Re: remembering datatypes - was Re: rdf:PlainLiteral (ISSUE-12)

Dan Brickley wrote:
> On 18 April 2011 01:25, Nathan <> wrote:
>> Steve Harris wrote:
>>> On 2011-04-17, at 19:16, Nathan wrote:
>>>> Steve Harris wrote:
>>>>> On 2011-04-17, at 17:55, Sandro Hawke wrote:
>>>>>> Of course, this is OWL not SPARQL.   I don't see any good way to deal
>>>>>> with this in SPARQL.    I don't really understand how datatype() and
>>>>>> such are supposed to work in SPARQL -- are stores really supposed to
>>>>>> remember which values came in as xs:int vs xs:integer?
>>>>> Yes.
>>>> Out of interest, what practical difference does it make? I'm racking my
>>>> brains but struggling to think of one, other than perhaps a graph signing /
>>>> encryption case for ground graphs?
>>> Well, one matches { ?x ?y "3"^^xsd:int } and one doesn't. Both match { ?y
>>> ?y ?z . FILTER(?z = 3) }.
>> Yes, but what practical value does anybody in the world get from
>> "3"^^xsd:integer being different to "3"^^xsd:int?
>> Who is the person that doesn't want the 3 if some(body/machine) somewhere
>> once said it's an xsd:int, but does want the 3 if it was said to be an
>> xsd:integer?
> Anyone with tooling, workaround and schemas based on XML Schema (or
> anything with restrictions to 32 bit integers) might well be sensitive
> to such issues and want to handle these types differently.
> A quick sampling of the surrounding confusion,
>  "Is there any reason why all ids in the WSDL are defined as xsd:integer?
> The id fields in the database are defined as Number(10). As far as I
> understand that, that means 32bit integer.
> This would be an xsd:int
> The reason I'm asking this is, that .NET creates string properties for
> xsd:integer but int proeprties for xsd:int"
> "[Q:] do you know what the difference is and when do you use each one?
> "[A:]
> integer is the infinite set of integers.
> int is derived from integer (via long) with a max value of 2147483647
> and a minvalue of -2147483648."
> "[ with screenshots ]
> xs:int and xs:integer, what's the difference....
> I am busy creating schema's and exposing them as a web service.
> I always generate a client and try to post some messages and this time
> I was again surprised by BizTalk. (or should I say XML).
> When creating a schema you can chose several types for an element.
> Some of these are xs:int and xs:integer.
> I noticed these two before but didn't bother too much.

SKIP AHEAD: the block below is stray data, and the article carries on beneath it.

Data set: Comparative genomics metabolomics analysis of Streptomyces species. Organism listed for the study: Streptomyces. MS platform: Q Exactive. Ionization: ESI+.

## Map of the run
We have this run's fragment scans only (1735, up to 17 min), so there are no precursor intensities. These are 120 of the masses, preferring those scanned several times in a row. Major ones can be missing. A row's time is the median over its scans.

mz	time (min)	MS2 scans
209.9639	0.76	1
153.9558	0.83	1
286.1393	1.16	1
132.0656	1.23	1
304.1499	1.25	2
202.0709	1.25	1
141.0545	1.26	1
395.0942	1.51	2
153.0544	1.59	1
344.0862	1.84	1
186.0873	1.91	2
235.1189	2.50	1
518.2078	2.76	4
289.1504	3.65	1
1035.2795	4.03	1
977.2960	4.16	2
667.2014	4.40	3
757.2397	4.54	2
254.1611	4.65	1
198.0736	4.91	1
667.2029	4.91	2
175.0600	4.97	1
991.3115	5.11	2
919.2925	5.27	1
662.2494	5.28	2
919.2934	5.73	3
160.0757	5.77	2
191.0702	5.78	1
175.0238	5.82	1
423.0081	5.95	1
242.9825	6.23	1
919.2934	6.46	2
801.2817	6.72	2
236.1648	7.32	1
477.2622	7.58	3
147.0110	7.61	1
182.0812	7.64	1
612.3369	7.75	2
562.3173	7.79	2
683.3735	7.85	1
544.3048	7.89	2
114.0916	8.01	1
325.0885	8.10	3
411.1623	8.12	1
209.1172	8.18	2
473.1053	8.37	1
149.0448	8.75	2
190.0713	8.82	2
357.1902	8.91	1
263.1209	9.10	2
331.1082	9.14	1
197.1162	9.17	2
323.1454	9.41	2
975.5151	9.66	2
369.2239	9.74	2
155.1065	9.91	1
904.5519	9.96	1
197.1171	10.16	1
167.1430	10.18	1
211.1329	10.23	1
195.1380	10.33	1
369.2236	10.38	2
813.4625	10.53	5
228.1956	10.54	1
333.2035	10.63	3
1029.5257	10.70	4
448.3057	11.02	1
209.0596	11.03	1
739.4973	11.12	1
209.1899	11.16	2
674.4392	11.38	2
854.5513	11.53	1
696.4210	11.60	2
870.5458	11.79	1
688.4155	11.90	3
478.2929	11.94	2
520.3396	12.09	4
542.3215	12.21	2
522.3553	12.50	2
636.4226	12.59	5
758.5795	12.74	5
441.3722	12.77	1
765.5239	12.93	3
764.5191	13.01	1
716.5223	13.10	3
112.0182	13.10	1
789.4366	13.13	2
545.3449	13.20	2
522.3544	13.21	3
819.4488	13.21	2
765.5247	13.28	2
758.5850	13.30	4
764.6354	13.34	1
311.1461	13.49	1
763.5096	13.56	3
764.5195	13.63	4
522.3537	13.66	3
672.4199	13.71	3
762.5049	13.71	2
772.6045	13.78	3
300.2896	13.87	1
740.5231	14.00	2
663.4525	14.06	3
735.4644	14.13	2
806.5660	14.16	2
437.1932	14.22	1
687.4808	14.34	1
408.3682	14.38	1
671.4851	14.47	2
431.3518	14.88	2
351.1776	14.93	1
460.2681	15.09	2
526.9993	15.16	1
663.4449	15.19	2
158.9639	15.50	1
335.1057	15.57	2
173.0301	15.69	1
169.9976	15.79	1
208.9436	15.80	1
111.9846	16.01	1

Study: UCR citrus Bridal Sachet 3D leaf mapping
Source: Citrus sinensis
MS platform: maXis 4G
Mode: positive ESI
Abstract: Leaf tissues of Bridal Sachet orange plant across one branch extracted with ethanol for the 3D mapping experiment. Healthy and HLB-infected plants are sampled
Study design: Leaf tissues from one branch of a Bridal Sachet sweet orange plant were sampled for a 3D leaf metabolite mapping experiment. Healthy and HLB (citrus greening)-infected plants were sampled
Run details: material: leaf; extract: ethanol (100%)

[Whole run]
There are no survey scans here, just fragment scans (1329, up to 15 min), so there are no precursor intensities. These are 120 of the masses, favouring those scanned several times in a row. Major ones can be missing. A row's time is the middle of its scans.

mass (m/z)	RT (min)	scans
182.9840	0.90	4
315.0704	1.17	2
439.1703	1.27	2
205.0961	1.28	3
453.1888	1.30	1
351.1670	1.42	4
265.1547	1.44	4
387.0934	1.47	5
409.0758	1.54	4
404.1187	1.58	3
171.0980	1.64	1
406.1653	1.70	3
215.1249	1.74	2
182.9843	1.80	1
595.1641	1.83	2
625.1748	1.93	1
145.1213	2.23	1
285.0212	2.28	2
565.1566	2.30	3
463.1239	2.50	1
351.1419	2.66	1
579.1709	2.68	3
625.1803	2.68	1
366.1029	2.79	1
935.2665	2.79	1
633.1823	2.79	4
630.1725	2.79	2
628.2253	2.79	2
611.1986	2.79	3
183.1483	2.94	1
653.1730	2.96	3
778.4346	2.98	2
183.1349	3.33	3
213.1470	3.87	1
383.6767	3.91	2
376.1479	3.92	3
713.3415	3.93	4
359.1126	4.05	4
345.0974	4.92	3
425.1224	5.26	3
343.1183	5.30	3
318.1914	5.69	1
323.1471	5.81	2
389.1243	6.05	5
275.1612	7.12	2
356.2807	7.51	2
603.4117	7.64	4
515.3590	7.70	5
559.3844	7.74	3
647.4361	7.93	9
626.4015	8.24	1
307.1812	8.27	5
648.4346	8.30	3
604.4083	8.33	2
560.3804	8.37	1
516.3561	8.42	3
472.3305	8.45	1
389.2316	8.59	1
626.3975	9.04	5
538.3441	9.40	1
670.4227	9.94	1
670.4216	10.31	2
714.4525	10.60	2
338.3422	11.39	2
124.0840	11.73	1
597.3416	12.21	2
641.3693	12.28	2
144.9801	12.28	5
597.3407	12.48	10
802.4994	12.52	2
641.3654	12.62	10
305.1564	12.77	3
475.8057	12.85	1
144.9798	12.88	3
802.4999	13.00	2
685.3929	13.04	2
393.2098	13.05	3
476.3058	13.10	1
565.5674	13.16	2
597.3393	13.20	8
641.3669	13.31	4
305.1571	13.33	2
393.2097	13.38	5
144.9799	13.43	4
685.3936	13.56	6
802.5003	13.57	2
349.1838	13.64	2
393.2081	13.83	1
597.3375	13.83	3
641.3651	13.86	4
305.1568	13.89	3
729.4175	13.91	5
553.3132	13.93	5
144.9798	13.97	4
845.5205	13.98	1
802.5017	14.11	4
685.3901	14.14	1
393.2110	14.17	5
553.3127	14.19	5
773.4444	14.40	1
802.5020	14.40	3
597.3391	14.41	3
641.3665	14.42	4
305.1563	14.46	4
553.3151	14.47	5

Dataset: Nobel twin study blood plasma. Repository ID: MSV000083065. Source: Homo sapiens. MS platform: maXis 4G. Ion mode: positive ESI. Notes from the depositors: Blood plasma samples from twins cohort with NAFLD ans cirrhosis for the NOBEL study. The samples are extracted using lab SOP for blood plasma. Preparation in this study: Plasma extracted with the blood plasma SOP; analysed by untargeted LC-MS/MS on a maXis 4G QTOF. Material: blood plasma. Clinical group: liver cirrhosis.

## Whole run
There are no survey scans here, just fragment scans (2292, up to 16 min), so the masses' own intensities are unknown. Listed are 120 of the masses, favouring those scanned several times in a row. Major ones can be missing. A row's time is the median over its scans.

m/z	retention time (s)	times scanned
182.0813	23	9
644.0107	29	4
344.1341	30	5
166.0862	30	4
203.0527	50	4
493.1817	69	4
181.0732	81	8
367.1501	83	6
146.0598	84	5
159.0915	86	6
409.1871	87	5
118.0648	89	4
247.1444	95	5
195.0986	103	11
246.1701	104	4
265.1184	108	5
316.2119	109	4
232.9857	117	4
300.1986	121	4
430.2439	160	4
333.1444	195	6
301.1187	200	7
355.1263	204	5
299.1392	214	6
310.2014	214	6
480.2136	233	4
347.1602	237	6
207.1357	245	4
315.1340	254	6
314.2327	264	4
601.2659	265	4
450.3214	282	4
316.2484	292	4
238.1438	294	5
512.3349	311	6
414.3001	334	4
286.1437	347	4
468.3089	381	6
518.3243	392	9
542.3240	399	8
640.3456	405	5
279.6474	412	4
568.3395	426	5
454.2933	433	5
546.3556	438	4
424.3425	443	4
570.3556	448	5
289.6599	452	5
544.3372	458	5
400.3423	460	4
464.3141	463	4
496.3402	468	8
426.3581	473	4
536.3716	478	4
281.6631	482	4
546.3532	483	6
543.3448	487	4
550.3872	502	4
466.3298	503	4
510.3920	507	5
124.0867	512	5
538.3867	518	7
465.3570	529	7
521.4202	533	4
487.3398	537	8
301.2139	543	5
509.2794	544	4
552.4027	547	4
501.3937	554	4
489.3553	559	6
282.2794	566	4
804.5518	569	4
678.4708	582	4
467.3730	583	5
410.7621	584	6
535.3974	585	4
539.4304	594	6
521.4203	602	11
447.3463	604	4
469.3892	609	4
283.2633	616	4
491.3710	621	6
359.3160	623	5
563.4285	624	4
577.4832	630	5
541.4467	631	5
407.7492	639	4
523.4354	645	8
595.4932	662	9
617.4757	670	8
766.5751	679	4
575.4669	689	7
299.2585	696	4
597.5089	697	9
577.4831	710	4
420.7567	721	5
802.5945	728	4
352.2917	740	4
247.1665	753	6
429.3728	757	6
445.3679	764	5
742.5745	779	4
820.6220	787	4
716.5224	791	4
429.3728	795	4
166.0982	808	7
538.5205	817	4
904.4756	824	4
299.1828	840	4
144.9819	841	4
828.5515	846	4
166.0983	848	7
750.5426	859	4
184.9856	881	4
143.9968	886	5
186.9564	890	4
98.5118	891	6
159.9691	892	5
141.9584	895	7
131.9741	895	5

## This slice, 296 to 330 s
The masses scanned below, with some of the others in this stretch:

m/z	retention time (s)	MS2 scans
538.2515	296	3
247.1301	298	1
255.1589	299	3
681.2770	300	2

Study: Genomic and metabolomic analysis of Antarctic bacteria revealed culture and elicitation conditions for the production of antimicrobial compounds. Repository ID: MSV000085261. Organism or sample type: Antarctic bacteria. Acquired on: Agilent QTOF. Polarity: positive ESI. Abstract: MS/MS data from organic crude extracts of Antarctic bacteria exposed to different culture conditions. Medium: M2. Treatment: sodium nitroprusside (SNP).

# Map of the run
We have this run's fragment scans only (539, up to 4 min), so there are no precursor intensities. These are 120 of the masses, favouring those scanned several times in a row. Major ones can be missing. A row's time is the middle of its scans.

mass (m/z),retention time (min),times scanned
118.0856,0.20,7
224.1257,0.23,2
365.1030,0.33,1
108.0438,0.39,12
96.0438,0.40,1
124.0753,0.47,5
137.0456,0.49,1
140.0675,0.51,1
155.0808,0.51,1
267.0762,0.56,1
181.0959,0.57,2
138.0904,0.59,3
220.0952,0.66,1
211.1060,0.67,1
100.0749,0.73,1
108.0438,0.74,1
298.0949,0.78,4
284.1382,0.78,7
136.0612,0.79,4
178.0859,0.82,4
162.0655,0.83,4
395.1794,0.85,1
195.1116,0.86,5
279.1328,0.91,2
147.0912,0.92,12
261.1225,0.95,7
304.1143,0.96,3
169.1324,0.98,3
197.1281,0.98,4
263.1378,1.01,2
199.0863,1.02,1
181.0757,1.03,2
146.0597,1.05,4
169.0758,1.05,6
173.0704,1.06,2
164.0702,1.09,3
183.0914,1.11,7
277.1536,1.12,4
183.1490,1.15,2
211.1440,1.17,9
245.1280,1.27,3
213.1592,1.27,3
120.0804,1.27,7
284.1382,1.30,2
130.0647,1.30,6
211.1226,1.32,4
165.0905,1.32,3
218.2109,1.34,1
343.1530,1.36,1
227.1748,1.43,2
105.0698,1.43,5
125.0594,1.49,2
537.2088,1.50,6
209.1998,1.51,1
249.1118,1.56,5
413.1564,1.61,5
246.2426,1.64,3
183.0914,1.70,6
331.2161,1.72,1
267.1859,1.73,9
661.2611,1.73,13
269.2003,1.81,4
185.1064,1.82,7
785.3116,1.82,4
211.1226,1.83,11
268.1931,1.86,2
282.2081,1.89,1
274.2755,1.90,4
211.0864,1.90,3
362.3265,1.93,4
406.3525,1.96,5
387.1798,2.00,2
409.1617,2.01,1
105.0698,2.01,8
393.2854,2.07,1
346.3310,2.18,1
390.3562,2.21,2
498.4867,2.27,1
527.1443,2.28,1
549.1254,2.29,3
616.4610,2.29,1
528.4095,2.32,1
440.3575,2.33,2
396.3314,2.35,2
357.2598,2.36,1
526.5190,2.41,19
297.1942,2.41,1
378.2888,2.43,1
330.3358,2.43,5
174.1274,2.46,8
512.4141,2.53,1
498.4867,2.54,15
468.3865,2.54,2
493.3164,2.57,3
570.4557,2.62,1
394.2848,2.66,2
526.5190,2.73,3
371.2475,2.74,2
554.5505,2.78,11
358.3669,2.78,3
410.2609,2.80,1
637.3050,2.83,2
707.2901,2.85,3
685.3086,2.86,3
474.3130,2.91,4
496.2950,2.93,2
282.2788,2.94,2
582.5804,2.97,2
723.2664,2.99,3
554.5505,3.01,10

> But now for the first time I see there is a clear difference in the
> way stuff is treated by .Net. Below is a screenshot of a node with the
> type xs:integer.
> Now after I generated the WCF service for this schema, I imported the
> WSDL into VS 2005 and I was quite surprised to see what intellisense
> did to these elements in visual studio :
>  So intellisense showed me it was actually a string !... And the other
> node of type xs:int was the .Net type I expected to see.
> So what did I learn today, to stay away from xs:integer and use xs:int instead.
> Hope this will help someone in the future, if it does, leave a comment
> Hé Patrick,
> the behavior is expected as the int in XML is limited to 32-bits
> numbers while the integer in XML is unlimited in the numbers it might
> contain. So, use int when the numbers you communicate are always
> within the boundaries of 32 bits and consider integer otherwise.
> Carlo
> Hi Patrick. Whoa!. I never realized this. Good to know. This is a good
> wake-up info, and keep this in mind.
> @Carlo, I knew there was a diference, but i did not expect the
> xs:integer to show up in code as a string..... "
> ...and so on.
> So to answer your question, people seem to care to make this
> distinction only when the underlying tooling cares, such as when using
> code generators.
> The int 3 is small enough for the difference to rarely matter; get
> larger than (I think) and the
> differences emerge...
> Oh, and ...hint at a
> world of pain where software forgets about such limits; About 426,000
> results  for '2147483647 bug'.

Thanks for clarifying Dan, so the distinction matters typically behind 
the interface within tooling, where such boundaries are important (for 
example to optimize storage of numerical values, for system limitations, 
and suchlike), and sometimes this filters out in to the schemas.

I can see the difference between xsd:int and xsd:integer here very 
clearly, however I still can't see what benefit anybody gains from 
exposing these system constraints to the wild web within data, or 
requiring that a search for "3"^^xsd:integer returns different results 
to "3"^^xsd:int. Personally, this seems like dictating storage 
constraints to third parties for no good reason.

Practically then, if I encounter some RDF/XML which has a "3"^^xsd:int 
and want to convert it to Turtle, does that mean that the Turtle must 
also use "3"^^xsd:int rather than just the integer 3? If so, is this 
written anywhere? is there anyway to practically enforce it? If not and 
we accept this can easily get lost in translation, and is of no 
consequence, then why have the distinction at all?



Received on Monday, 18 April 2011 08:51:17 UTC